I used Migration Assistant to move files and settings from the old computer that was running El Capitan.
Multiple problems ensued.
Trying to open some Adobe programs popped up an alert window that I needed to install the Legacy version of Java -- as expected.
I clicked the "More Info" button, which took me to a download page, and downloaded the software.
Trying to open the .dmg file resulted in the alert "the file is damaged and will not open."
I had to use Terminal to execute the command cd ~/Downloads; sudo xattr -d -r com.apple.quarantine *.dmg.
Then I could open files and install Java.
It turned out that many files were marked with the "quarantine" xattr and would not open.
Subsequent file downloads and newly created files were all marked "quarantine."
I finally did defaults write com.apple.LaunchServices LSQuarantine -bool NO to prevent further nonsense.
Apple support was no help.
They suggested rebooting, zapping the PRAM and resetting the SMC.
I did more investigation and found that it's not the presence of the "quarantine" xattr, but rather the specific bits in its value;
deleting the quarantine attributes was not necessary.
I have not figured out whether the wrong bits were on in the attribute, or if the quarantine checkeer was alarming incorrectly.
For the moment I have left LSQuarantine turned off.
Several people in the MacInTouch forums suggested: do not use Migration Assistant to transfer applications.
iTunes would not work.
It failed with the message "The folder 'iTunes' is on a locked disk or you do not have write permissions for this folder."
Turned out that the iTunes folder on the old machine was located in /Users/Shared/Music and linked from iTunes.
Migration changed the permissions on the iTunes folder when it copied it.
I copied the folder to ~/Music and did chown -r user:staff * and that fixed it.
Opening Adobe Acrobat Pro X
I after migration popped up a window advertising Acrobat Pro DC with buttons "Buy Now", "License this software", and "Continue trial".
Look for an "Advanced" button that you can click and then UNCHECK "remove old versions"
so the sneaky installer doesn't delete your working Acrobat.
Acrobat XI Pro seems to work, but there is a notice that there will be no more support.
When I was setting up the new machine, my Brother B+W printer added easily.
My Brother color printer did not: it added as a generic PCL printer.
I visited the Brother website, hunted down my printer, downloaded the driver image, and installed it.
Then I added the printer in
, and it worked OK.
Users reported that Mail.app randomly loses settings.
A few users reported persistent Finder freezes.
Third party apps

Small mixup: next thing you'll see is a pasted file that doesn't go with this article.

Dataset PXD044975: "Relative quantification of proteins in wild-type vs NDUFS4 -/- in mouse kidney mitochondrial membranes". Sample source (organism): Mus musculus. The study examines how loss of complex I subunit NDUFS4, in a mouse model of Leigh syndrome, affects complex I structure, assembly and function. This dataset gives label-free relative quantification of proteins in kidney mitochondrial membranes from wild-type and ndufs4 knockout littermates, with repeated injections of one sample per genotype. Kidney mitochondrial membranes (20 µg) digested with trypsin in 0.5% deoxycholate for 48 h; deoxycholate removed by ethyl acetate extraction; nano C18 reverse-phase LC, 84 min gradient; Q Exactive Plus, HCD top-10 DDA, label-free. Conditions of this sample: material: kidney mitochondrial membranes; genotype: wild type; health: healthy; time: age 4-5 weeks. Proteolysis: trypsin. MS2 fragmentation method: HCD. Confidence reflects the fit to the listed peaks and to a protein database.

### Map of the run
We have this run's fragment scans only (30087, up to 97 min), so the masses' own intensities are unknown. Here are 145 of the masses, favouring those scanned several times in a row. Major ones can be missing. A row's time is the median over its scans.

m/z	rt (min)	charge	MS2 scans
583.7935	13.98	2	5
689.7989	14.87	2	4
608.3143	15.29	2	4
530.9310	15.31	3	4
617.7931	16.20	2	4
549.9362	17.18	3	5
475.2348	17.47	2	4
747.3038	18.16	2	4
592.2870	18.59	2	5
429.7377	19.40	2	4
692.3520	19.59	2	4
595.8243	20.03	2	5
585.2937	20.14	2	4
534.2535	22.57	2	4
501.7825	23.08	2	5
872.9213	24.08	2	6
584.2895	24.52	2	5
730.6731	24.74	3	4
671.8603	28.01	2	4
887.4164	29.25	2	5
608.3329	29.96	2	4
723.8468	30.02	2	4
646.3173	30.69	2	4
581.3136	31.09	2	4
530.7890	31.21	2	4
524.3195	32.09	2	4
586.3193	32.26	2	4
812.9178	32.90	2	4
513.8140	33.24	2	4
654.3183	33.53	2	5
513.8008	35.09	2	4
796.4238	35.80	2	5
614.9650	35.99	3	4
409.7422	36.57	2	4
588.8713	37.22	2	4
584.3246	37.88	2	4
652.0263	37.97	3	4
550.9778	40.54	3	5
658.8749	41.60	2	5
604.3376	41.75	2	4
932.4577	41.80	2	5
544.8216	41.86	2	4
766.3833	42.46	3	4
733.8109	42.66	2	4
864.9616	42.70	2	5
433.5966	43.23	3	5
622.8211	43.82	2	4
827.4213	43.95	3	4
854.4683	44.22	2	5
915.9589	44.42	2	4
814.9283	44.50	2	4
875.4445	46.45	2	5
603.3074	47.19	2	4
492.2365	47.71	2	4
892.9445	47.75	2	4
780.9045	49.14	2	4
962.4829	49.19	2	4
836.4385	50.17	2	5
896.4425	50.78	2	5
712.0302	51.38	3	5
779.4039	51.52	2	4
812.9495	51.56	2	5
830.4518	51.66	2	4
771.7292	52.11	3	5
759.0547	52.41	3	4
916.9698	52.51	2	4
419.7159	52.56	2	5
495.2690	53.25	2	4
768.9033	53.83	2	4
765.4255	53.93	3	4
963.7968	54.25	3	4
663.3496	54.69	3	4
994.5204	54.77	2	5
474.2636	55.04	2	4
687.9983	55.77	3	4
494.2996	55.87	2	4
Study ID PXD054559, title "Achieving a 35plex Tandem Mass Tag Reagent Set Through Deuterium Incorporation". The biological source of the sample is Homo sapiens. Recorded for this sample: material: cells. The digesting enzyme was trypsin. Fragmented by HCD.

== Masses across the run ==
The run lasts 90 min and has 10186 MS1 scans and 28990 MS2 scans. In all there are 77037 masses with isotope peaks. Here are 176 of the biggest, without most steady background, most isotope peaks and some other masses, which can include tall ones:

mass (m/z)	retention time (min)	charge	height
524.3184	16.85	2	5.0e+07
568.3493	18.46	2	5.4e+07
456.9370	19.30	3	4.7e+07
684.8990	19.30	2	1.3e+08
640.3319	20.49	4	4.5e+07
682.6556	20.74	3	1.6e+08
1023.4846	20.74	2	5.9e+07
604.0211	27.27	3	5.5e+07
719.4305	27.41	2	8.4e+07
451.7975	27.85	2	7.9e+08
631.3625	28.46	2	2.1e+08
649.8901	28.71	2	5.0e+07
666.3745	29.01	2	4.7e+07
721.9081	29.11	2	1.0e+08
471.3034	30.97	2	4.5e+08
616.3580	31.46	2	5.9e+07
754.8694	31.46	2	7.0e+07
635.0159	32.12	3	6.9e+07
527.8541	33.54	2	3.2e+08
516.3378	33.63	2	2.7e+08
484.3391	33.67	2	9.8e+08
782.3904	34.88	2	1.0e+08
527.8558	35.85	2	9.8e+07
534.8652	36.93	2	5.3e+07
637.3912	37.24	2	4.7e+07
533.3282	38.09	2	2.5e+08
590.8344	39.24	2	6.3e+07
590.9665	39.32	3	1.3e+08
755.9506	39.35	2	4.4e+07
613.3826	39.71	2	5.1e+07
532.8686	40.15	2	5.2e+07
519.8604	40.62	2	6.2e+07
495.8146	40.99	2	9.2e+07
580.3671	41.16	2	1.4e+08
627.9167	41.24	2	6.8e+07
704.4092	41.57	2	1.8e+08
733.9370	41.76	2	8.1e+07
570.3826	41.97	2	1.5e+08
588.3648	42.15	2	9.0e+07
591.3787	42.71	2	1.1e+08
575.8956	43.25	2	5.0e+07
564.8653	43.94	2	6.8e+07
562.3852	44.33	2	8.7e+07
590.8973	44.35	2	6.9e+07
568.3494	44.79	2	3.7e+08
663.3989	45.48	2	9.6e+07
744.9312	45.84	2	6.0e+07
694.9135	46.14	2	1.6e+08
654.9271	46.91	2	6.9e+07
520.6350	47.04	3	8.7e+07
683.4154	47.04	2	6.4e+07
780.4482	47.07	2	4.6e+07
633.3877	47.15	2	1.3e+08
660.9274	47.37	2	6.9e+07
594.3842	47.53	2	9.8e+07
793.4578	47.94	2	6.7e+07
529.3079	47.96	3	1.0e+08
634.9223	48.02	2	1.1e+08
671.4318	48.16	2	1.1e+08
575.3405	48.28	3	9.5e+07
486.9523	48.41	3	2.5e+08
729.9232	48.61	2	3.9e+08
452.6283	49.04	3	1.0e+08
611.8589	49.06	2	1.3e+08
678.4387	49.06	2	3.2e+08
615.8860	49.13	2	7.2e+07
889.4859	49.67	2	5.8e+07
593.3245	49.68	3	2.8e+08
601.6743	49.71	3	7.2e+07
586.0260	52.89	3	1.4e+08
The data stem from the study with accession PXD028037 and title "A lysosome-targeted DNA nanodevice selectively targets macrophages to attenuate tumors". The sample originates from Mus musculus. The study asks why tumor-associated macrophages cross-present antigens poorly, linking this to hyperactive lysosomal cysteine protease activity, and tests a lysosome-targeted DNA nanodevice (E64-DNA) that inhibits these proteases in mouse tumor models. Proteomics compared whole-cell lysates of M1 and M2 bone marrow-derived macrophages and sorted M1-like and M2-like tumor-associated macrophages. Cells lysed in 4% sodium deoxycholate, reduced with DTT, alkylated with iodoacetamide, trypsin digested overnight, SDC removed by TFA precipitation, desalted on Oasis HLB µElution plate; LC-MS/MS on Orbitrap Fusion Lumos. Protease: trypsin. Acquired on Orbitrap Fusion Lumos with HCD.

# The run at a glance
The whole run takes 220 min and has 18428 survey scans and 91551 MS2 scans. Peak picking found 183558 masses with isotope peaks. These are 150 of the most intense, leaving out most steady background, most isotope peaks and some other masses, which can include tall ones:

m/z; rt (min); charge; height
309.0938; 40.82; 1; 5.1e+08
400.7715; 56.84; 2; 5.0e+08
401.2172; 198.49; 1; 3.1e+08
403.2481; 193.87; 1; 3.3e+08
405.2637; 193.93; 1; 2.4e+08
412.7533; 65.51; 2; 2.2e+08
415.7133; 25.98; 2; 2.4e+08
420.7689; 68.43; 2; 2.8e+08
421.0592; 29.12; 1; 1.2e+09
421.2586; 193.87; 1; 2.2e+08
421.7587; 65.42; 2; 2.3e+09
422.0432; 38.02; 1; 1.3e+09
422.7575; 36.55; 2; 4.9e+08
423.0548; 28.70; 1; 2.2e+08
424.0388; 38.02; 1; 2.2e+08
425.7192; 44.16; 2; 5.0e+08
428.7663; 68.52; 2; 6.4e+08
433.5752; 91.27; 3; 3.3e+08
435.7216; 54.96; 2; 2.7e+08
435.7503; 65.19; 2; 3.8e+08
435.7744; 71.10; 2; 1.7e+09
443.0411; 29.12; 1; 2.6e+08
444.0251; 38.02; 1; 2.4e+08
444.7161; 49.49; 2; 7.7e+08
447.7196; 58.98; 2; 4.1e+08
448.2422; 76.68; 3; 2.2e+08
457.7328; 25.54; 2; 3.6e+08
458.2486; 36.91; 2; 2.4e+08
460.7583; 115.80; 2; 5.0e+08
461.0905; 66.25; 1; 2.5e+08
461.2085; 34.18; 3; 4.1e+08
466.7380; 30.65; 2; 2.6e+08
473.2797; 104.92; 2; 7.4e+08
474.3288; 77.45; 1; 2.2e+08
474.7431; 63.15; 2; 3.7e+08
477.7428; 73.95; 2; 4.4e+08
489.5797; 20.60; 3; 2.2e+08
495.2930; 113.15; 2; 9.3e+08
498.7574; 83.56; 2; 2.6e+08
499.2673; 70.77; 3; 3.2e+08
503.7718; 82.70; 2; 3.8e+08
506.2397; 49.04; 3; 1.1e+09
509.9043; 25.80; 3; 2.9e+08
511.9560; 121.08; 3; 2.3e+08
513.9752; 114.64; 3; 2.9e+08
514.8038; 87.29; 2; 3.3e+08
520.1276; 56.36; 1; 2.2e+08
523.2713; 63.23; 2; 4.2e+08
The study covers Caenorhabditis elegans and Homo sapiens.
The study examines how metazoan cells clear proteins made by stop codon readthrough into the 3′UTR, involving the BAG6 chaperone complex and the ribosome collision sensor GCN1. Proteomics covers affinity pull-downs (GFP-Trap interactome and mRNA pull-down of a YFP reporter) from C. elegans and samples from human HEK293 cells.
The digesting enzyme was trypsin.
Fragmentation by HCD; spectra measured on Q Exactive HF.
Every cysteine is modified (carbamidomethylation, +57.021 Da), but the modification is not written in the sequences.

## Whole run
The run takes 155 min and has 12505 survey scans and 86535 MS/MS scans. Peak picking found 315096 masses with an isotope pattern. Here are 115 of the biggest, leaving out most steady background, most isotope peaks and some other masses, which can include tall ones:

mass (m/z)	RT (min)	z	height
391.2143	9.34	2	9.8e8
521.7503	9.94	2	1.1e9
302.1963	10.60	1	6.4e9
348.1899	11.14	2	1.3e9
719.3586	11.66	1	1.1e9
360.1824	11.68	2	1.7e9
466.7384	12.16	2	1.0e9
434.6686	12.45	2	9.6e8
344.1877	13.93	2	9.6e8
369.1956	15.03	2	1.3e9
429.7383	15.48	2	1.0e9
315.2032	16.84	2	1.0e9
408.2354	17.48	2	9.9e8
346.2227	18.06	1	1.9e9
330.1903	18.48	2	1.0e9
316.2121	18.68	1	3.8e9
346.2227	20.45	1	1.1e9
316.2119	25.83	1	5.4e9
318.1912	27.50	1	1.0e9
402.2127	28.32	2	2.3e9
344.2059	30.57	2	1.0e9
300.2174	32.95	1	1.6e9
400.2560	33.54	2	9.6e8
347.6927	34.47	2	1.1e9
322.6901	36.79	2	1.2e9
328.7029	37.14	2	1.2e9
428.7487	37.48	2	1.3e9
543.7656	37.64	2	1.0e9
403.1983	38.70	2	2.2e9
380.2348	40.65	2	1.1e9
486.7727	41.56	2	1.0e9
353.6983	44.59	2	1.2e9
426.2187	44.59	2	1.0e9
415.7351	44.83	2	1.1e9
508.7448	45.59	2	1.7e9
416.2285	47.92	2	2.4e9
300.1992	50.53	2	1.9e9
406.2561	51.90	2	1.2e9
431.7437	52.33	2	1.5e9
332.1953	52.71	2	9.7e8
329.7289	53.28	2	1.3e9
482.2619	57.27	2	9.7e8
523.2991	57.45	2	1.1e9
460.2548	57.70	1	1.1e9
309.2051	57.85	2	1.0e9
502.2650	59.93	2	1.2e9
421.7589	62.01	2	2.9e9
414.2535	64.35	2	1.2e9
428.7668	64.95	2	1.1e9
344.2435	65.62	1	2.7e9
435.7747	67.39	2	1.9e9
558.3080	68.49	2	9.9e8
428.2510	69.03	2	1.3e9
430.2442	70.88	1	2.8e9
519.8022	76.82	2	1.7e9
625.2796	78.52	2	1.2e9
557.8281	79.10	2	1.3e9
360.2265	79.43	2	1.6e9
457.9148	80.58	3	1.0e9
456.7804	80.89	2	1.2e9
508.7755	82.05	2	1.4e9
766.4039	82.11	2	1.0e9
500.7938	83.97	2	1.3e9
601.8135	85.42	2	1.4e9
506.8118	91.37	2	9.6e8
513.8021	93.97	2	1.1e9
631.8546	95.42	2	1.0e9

Quicken 2007 will not make backup files on an APFS volume.
and Photoshop have problems reported on High Sierra.
If you have Creative Cloud, update to the latest CC versions and check for updated plugins.
I migrated my CS5 versions to High Sierra, and they sort of work:
can't use Suitcase with them any more,
and some Illustrator features I never use are known to cause immediate crashes.
Some 32-bit applications will work under 10.13 but this is the last macOS to support them "without problems."
Installed MS Office 2016. Many things are different.
What you Should Do Now to Get Ready for High Sierra
to keep all Apple software up to date, including the OS.
- Apply all free updates to other software you use.
- Set up an external hard drive and use Time Machine.
- Add more RAM if you can.
- Fix damaged and duplicate fonts.
If you are running a version of Mac OS X earlier than Snow Leopard, you will have to install Snow Leopard first.
You can buy an installer disc for Snow Leopard from Apple's web site for $20.
Who Can Update
Not everyone can use the new OS version.
Only fairly new Macs can run High Sierra.
See the list online at the Apple web site that specifies what Mac models can run High Sierra.
If your computer does not meet these requirements, stick with the latest Mac OS X you can run.
- You need at least 2GB of memory, preferably more.
If you depend on PowerPC programs, the latest version of OS X that you can run is Snow Leopard,
since Lion, Mountain Lion, Mavericks, Yosemite, El Capitan, Sierra, and High Sierra do not support Rosetta, the PowerPC emulator.
See the Frequently Asked Questions section about High Sierra.
In particular, pre-Lion Quicken, Microsoft Office 2004, and some features of Adobe CS3 will not run on High Sierra.
(See Adobe article.)
Stick with OS X 10.6.8a until you upgrade these applications.
You could install VirtualBox (free) on your Mac, and install 10.6 into a virtual machine, and update it to 10.6.8a,
and run your PowerPC programs under the emulated OS.
I tried this, and it worked.
If you depend on the Classic environment to run Mac OS 9 programs from the 1990s, stick with OS X 10.4.
If you have a Mac with a PowerPC processor, High Sierra won't work on it.
Stick with OS X 10.5.8.
You can't install High Sierra over an ancient version of OS X:
Apple's license terms specify that High Sierra is only for Macs that have
Lion, Mountain Lion, Snow Leopard, Mavericks, Yosemite, El Capitan, or Sierra installed, and the installer enforces this restriction.
Old printers and scanners may not work if the manufacturer has not updated the driver software.